The Arab Republic made reservations to Article 2, condemning discrimination against women; Article 9 (2), concerning children’s nationality; Article 15 (4), prescribing equality of freedom of movement; Article 16 paragraphs 1c, prescribing the same rights and responsibilities during marriage and upon dissolution; 1d, listing the same rights and responsibilities of parents regardless their marital status; 1f, granting equal rights and responsibilities regarding guardianship, wardship, trusteeship, and adoption; and 1g, prescribing equal personal rights, including that of choosing a family name and profession; Article 16 (2), concerning child marriage; and Article 29 (1), discussing dispute between states concerning interpretation or application of the Convention. It is noteworthy that Article 29 (2) specifically allows for such a reservation.
Only one explanation for the reservations was listed, pertaining to that of Article 16 (2), stating it is incompatible with the Sharia. Additionally, it explicitly stated that its accession to the Convention “shall in no way signify recognition of Israel or entail entry into any dealings with Israel in the context of the provisions…”
Persons with Disabilities
The Convention on the Rights of Persons with Disabilities was approved during the General Assembly session on December 13, 2006 and came into force on May 3, 2008. Simultaneously, the Optional Protocol was approved, giving the Committee on the Rights of Persons with Disabilities (CRPD) competence to examine individual complaints with regard to alleged violations by States parties to the Protocol. The CRPD is the body of independent experts that monitors implementation of the Convention. Syria signed the Convention on March 30, 2007 and ratified it on July 10, 2009. On this same date, it acceded to the Optional Protocol. Syrian reservations to the Convention once more emphasized the ratification did not imply recognition of Israel or entry into relations with them. Additionally, regarding Article 12 on equal recognition before the law, it adheres to the interpretation denoted in a letter by the Iraqi Permanent Representative. As reservation to the Protocol, it states that – as allowed for in Article 8 – it does not recognize the competence of the CRPD, as listed in Articles 6 and 7, regarding cooperation in examinations or conducting inquiries in to alleged violations.
The Convention against Torture and Other Cruel, Inhuman, or Degrading Treatment or Punishment, also referred to as just the Convention against Torture, was adopted during the General Assembly session on December 10, 1984. On June 26, 1987 it was registered and thereby came into force. Its implementation is monitored by the Committee Against Torture(CAT), composed of ten individuals of various nationalities. All signatory states are obliged to send regular reports to the CAT, based on which recommendations are made. Syria confirmed its accession to the Convention on August 19, 2004. It simultaneously declared its non-recognition of the competence of the Committee as described in Article 20 and allowed for in Article 28. Additionally it specifically denotes accession to the Convention does not signify recognition of Israel.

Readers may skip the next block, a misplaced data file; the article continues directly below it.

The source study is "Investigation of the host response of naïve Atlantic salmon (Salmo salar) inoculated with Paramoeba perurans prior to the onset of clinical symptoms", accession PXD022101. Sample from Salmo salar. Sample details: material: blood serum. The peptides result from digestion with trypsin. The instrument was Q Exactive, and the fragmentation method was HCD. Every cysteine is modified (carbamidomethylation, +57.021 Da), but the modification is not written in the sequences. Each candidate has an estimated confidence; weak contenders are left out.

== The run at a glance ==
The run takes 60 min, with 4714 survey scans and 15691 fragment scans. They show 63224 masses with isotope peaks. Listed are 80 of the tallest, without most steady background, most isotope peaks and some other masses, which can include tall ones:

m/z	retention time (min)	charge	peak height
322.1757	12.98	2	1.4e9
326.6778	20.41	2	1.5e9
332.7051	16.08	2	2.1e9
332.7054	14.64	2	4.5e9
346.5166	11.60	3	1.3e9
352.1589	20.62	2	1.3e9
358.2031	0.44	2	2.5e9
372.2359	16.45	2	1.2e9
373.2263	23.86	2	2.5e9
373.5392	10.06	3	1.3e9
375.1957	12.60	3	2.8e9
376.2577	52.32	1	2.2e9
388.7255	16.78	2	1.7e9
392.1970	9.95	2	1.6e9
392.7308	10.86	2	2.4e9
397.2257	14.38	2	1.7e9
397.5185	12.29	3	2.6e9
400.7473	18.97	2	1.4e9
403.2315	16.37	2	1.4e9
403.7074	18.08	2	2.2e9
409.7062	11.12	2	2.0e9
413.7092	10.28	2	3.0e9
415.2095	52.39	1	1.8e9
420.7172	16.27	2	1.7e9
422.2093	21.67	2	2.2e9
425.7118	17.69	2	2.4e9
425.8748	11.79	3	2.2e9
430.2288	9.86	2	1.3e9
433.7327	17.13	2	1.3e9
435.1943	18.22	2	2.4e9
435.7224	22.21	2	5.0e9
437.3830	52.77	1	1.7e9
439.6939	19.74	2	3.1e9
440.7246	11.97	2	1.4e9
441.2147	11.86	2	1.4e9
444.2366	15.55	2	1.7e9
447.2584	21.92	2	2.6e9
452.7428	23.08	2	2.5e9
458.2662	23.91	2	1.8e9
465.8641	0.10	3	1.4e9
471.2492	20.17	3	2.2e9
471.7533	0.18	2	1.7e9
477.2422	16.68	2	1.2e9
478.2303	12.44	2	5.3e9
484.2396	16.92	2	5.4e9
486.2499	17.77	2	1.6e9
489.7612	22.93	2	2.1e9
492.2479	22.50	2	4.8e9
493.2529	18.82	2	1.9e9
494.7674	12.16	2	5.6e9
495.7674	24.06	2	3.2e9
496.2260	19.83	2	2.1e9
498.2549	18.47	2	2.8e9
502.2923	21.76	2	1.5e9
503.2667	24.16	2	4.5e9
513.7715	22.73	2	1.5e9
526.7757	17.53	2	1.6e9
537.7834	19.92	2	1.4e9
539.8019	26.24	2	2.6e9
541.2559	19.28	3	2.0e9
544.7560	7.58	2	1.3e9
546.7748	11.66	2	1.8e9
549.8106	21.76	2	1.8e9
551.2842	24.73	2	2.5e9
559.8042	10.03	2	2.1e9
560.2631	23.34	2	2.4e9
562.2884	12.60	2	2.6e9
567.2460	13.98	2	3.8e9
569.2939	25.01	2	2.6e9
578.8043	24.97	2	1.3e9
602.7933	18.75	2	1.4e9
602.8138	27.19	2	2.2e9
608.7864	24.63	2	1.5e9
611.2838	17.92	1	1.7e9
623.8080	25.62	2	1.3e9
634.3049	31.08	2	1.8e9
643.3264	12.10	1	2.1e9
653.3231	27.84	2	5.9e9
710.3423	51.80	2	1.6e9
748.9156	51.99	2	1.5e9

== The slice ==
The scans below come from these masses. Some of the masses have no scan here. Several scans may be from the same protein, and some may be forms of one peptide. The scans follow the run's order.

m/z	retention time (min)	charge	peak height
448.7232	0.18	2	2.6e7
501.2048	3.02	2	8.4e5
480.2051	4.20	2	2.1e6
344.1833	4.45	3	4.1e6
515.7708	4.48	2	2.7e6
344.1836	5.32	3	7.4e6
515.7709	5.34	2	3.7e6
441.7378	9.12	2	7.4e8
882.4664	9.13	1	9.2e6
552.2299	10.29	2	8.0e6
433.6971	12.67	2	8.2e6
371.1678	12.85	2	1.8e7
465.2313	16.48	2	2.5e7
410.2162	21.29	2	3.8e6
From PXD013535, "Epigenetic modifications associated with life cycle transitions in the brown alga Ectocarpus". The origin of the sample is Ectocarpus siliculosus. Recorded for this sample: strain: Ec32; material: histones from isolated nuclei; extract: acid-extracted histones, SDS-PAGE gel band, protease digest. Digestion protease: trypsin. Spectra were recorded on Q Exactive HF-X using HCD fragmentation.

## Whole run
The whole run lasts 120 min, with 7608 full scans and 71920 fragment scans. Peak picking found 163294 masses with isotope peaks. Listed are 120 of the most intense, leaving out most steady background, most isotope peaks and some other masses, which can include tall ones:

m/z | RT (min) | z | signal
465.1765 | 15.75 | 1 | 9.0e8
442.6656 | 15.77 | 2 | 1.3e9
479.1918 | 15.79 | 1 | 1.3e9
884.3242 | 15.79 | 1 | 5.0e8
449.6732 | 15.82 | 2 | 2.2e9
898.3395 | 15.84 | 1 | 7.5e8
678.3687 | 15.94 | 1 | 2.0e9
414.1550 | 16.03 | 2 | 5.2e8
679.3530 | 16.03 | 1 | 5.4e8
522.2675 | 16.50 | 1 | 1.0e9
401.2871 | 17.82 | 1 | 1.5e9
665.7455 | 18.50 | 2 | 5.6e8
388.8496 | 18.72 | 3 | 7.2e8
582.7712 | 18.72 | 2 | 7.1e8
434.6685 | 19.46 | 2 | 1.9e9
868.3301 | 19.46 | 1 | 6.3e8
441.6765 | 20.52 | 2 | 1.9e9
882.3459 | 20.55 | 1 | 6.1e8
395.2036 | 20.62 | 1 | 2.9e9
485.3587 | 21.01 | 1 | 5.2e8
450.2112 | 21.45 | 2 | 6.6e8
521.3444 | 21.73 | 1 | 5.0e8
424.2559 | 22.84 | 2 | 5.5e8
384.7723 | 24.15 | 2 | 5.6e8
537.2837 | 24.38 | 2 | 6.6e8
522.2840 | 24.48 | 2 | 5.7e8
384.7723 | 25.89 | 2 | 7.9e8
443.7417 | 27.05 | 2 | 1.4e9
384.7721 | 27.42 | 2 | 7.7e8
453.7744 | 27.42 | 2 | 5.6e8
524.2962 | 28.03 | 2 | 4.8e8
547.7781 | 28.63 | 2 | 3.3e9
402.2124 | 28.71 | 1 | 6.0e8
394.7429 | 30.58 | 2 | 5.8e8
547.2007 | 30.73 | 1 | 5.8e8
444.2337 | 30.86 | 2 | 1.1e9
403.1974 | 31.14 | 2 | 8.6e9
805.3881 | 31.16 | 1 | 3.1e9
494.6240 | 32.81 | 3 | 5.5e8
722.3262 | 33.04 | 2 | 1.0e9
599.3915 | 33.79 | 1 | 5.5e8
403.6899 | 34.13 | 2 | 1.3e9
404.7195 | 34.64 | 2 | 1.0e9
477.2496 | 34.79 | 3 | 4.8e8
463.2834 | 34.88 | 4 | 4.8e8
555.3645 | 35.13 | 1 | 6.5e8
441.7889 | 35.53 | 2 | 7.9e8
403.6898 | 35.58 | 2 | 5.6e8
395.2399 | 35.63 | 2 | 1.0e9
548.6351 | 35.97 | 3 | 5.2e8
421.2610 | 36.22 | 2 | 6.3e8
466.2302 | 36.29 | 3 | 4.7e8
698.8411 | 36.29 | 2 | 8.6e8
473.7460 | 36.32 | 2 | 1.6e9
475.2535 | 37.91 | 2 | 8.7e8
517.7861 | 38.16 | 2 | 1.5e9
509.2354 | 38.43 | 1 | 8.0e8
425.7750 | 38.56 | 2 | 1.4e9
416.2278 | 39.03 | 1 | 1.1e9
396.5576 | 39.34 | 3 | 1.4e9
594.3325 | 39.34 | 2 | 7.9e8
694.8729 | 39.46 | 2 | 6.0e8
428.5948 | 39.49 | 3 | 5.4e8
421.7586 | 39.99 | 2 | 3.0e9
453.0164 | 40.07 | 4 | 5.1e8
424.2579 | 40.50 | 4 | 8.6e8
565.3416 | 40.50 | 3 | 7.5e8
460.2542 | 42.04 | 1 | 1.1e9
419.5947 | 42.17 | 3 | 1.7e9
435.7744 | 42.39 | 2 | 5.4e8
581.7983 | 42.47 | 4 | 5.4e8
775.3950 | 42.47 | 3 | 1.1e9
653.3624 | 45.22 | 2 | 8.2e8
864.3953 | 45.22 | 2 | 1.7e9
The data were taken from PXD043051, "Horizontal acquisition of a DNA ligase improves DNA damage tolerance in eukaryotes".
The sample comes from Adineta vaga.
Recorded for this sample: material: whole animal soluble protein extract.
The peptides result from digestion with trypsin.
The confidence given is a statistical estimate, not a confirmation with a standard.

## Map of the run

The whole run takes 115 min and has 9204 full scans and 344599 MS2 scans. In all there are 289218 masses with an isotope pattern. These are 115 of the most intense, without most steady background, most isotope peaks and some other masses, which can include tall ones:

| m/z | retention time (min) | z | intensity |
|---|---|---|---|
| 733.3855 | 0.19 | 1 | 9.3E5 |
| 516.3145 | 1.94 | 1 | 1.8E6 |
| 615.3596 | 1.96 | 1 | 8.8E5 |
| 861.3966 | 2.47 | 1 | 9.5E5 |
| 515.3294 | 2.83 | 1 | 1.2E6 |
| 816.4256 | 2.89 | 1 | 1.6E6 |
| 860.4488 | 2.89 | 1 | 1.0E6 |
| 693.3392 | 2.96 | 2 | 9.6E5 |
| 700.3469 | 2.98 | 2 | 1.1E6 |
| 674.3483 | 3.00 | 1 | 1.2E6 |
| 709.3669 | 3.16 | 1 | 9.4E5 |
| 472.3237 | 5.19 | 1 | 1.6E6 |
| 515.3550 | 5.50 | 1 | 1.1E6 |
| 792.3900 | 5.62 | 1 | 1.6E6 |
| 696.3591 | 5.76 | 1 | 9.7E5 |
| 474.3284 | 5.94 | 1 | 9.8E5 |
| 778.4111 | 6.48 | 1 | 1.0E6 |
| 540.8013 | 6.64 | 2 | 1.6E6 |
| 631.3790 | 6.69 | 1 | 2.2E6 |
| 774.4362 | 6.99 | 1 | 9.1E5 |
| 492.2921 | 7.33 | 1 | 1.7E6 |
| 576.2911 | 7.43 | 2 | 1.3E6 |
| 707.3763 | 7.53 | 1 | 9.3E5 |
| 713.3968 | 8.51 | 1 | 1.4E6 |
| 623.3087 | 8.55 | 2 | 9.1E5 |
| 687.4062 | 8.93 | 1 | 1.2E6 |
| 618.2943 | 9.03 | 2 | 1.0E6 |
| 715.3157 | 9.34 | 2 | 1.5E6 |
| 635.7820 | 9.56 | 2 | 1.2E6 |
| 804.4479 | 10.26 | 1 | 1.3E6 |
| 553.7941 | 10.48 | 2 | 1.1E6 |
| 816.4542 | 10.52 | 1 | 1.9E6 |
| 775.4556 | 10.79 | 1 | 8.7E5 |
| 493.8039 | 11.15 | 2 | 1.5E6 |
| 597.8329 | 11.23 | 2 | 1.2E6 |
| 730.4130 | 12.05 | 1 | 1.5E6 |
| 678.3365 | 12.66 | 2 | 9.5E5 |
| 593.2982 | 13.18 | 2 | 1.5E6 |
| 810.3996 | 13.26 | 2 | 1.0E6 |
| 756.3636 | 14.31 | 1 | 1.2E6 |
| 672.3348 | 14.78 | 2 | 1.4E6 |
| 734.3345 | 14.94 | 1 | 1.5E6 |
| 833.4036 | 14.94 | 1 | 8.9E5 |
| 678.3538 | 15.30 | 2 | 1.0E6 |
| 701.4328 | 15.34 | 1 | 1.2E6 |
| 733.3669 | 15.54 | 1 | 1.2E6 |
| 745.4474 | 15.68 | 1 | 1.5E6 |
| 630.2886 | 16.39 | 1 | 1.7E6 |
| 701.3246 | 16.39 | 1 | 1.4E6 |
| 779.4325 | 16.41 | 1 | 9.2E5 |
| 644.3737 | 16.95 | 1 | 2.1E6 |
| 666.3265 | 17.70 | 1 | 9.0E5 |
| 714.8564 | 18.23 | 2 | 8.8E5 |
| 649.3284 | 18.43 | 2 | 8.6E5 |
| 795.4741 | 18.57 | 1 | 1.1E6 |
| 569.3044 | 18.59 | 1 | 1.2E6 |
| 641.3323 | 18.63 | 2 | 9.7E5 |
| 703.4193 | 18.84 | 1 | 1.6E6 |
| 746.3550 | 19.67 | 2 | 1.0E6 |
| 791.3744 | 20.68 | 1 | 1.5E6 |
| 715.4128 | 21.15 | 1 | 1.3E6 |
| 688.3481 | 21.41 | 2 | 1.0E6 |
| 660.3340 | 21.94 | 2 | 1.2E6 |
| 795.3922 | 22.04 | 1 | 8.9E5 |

The International Convention on the Protection of the Rights of All Migrant Workers and Members of their Families was approved by the General Assembly on December 18, 1990 and entered into force on July 1, 2003. Syria accessed it on June 2, 2005. As is the case for all other Conventions signed by Syria, a reservation was made denoting its accession does not imply recognition of Israel or that it will deal with Israel as part of the Convention.
The Convention on the Elimination of All Forms of Racial Discrimination was approved by the General Assembly and accordingly opened for signature on March 7, 1966. It entered into force on January 4, 1969. Despite the obvious as stated in the Convention title, it aims to obliterate hate speech and promote understanding. Implementation of the articles is monitored by the Committee on the Elimination of Racial Discrimination, to which bi-annual reports are submitted by each signatory. It also is responsible for handling inter-state and individual complaints related to non-conformity to the provisions of the Convention, as prescribed in Article 14.
Syria acceded to the Convention on April 21, 1969 with its standard reservation of accession not implying recognition of Israel as well as stating it does not consider itself bound by Article 22, pertaining to inter-state dispute resulting from interpretation or implementation of the Convention, stating that all parties to the dispute are to expressly consent to intervention of the International Court of Justice.
Human Rights in Syria
The Constitution (1973) describes the Syrian Arab Republic as a democratic, popular, socialist, and sovereign state, where freedom is a sacred right. Yet, the regime of Hafiz al-Assad, the father and predecessor of the incumbent president, was authoritarian and tolerated no dissidence. Numerous political prisoners were jailed for years. Torture cases were frequently brought to light by human rights organizations. When Bashar al-Assad took over, many hoped he would bring reforms and improvements to the human rights situation. In the early days, Bashar al-Assad released political prisoners and accepted a certain degree of press freedom.
But in 2005, after what was called the Damascus Declaration – in which a number of celebrities and renowned citizens asked for more democracy – freedom of expression was restricted again and arrests followed on charges such as attempting to change the constitution by illegal means and spreading false information. ‘As in most Arab countries, in Syria, too, the overall trend (…) has been one of steady erosion of freedom in support of the existing structure of authoritarian rule’, writes the Arab Human Development Report 2005.